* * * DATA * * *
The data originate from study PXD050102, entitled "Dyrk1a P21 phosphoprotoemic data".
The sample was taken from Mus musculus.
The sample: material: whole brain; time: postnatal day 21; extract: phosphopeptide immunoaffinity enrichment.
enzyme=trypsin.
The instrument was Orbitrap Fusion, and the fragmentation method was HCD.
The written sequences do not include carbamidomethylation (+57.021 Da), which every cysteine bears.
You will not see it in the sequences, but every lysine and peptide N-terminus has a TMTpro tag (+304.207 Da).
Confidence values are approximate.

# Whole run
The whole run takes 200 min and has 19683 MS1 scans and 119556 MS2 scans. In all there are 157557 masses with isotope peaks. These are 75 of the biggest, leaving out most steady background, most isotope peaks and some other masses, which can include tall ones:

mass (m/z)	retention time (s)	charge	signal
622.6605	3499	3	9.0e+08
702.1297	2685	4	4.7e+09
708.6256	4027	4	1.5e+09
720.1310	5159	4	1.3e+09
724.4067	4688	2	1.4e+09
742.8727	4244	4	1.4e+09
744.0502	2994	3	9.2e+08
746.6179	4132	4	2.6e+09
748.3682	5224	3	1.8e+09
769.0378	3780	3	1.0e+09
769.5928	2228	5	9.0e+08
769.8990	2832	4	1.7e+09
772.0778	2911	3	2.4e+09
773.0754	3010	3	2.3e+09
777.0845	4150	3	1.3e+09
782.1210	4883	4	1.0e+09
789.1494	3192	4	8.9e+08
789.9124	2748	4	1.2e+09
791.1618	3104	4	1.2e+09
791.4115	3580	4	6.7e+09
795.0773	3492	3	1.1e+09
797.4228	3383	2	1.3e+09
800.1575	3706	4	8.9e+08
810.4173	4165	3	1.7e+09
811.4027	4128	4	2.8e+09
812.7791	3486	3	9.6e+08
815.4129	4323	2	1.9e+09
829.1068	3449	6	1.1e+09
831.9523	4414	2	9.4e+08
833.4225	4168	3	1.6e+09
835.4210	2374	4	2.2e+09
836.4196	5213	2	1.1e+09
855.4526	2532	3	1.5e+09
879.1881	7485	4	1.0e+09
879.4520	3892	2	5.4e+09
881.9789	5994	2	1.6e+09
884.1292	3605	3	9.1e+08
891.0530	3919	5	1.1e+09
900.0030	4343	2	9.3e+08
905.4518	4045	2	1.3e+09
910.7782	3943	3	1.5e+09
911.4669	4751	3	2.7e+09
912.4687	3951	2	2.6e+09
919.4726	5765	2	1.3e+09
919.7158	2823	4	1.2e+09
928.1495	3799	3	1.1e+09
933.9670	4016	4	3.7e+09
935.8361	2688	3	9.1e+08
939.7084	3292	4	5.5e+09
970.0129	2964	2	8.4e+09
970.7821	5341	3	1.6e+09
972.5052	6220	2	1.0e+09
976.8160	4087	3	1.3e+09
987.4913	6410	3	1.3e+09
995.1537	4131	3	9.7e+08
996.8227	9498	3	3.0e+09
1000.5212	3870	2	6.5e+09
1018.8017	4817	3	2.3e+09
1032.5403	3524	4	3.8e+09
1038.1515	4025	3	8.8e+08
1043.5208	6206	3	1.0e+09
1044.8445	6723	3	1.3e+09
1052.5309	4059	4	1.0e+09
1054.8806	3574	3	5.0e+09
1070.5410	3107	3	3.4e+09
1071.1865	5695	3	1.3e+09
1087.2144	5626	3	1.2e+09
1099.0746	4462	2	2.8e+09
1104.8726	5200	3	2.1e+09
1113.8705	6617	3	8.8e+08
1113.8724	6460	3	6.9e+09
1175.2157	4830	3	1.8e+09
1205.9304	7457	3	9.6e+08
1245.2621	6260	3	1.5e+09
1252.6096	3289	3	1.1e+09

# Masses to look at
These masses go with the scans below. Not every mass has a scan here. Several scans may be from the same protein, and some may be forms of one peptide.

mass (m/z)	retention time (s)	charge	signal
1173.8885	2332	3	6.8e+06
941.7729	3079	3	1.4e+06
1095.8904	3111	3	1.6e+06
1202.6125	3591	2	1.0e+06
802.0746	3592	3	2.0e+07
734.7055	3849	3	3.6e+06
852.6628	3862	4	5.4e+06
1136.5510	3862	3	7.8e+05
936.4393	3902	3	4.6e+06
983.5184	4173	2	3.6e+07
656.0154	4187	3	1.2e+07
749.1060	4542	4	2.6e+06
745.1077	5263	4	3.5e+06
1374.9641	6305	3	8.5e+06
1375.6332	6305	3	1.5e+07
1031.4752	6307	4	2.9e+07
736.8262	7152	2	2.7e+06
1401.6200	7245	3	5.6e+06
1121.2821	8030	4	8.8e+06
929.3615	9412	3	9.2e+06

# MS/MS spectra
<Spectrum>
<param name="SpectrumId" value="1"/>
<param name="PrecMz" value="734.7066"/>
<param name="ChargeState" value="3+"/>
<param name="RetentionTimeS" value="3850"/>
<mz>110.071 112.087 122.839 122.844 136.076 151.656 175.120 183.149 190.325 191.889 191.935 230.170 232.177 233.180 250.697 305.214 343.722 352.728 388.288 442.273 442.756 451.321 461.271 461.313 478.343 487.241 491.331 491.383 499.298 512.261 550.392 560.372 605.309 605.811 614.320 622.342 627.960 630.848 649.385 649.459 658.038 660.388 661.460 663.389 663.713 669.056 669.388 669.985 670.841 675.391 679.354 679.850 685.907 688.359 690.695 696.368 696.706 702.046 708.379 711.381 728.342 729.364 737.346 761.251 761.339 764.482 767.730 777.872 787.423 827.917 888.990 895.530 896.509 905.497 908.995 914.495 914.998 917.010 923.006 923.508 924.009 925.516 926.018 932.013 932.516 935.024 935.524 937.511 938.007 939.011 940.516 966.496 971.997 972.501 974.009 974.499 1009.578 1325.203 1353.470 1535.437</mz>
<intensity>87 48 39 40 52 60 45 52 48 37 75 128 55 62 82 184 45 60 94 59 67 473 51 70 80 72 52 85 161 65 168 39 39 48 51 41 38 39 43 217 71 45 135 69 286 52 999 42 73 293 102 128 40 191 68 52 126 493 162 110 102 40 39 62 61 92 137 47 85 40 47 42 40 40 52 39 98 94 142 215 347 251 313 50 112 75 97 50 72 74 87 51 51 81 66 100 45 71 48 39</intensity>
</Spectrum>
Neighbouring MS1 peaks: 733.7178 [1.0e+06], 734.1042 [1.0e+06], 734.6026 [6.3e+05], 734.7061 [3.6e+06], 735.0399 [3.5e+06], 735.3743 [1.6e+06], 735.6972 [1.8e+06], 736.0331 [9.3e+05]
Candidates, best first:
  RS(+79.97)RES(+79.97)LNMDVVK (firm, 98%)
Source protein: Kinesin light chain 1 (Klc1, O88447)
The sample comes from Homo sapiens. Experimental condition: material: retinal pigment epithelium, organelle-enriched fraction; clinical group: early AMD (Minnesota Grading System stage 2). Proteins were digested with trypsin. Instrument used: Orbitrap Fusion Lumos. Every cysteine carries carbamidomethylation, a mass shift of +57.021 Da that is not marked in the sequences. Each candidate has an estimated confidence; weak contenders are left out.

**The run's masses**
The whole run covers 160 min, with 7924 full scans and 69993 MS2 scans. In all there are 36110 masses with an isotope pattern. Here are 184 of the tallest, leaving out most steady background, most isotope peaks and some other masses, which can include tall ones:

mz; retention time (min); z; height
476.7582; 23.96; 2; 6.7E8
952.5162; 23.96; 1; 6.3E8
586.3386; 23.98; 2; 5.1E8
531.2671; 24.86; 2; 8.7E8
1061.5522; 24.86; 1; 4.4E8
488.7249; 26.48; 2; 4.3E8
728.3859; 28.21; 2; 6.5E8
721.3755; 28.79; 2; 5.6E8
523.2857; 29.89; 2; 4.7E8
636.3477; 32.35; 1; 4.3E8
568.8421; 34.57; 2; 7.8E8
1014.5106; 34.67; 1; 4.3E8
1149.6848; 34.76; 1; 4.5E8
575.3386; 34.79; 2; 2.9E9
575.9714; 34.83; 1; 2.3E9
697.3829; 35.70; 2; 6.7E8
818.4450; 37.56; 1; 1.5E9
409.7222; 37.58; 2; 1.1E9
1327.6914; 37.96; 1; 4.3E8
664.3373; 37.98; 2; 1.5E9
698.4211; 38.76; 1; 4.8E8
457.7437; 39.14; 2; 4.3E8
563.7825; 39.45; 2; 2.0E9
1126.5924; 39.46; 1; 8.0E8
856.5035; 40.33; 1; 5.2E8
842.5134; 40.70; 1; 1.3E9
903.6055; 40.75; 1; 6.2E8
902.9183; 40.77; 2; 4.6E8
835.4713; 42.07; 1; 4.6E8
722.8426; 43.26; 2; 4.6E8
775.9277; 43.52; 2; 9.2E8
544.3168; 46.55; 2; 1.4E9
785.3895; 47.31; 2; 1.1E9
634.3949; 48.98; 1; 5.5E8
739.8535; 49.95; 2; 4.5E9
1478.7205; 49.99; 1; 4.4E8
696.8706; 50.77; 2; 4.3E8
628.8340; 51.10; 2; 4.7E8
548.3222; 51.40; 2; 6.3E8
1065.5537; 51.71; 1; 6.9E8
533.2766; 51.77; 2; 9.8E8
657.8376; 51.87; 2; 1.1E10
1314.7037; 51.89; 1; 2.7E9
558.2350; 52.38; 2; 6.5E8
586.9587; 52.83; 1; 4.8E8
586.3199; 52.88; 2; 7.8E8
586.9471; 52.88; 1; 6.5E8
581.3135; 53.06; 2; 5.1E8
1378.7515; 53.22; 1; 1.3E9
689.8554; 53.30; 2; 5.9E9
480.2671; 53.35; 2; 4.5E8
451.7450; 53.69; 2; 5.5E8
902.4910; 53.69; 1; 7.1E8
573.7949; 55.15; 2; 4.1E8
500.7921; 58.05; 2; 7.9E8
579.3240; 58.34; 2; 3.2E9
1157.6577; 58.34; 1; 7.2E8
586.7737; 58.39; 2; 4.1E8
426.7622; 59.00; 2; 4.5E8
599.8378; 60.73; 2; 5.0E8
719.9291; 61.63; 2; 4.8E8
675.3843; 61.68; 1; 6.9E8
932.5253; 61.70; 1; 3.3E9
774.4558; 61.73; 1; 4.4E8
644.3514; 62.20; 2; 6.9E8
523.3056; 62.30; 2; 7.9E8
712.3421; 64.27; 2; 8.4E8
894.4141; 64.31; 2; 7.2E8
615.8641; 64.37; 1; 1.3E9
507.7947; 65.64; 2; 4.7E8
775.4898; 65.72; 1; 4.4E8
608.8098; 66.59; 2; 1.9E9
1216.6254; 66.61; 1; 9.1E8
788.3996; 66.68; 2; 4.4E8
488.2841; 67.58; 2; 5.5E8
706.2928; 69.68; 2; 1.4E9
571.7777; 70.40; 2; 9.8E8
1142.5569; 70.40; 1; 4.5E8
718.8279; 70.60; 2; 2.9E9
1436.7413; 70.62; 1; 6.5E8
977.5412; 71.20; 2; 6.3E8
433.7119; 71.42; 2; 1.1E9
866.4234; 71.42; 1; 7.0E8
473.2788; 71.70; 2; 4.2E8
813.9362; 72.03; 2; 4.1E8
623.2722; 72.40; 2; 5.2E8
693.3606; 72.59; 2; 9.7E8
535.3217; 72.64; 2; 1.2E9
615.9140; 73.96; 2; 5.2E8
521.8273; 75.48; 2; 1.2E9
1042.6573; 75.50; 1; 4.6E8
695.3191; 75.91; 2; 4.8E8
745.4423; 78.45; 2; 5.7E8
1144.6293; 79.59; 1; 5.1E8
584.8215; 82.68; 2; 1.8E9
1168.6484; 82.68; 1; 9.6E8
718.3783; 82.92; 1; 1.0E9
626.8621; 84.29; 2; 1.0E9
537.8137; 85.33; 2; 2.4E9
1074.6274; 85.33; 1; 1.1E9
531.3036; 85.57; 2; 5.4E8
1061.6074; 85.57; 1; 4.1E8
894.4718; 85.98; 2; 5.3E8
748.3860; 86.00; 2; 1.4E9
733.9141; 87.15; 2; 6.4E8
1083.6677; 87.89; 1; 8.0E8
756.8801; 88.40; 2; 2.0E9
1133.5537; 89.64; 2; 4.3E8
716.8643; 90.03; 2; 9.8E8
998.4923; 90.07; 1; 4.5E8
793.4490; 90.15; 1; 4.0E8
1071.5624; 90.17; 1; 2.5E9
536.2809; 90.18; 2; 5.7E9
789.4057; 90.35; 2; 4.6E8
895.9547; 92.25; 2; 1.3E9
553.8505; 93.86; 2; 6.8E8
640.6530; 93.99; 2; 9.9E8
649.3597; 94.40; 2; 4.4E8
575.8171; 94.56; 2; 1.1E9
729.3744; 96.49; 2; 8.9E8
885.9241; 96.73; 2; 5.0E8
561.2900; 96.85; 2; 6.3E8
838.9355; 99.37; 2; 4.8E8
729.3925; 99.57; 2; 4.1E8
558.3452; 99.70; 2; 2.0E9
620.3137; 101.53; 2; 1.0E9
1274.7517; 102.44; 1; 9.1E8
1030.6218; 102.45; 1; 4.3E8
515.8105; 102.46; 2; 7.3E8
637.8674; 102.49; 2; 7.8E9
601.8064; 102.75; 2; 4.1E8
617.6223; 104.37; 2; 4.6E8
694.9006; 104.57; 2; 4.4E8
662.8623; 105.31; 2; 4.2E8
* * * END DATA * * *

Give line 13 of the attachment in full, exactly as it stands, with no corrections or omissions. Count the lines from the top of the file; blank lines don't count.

702.1297	2685	4	4.7e+09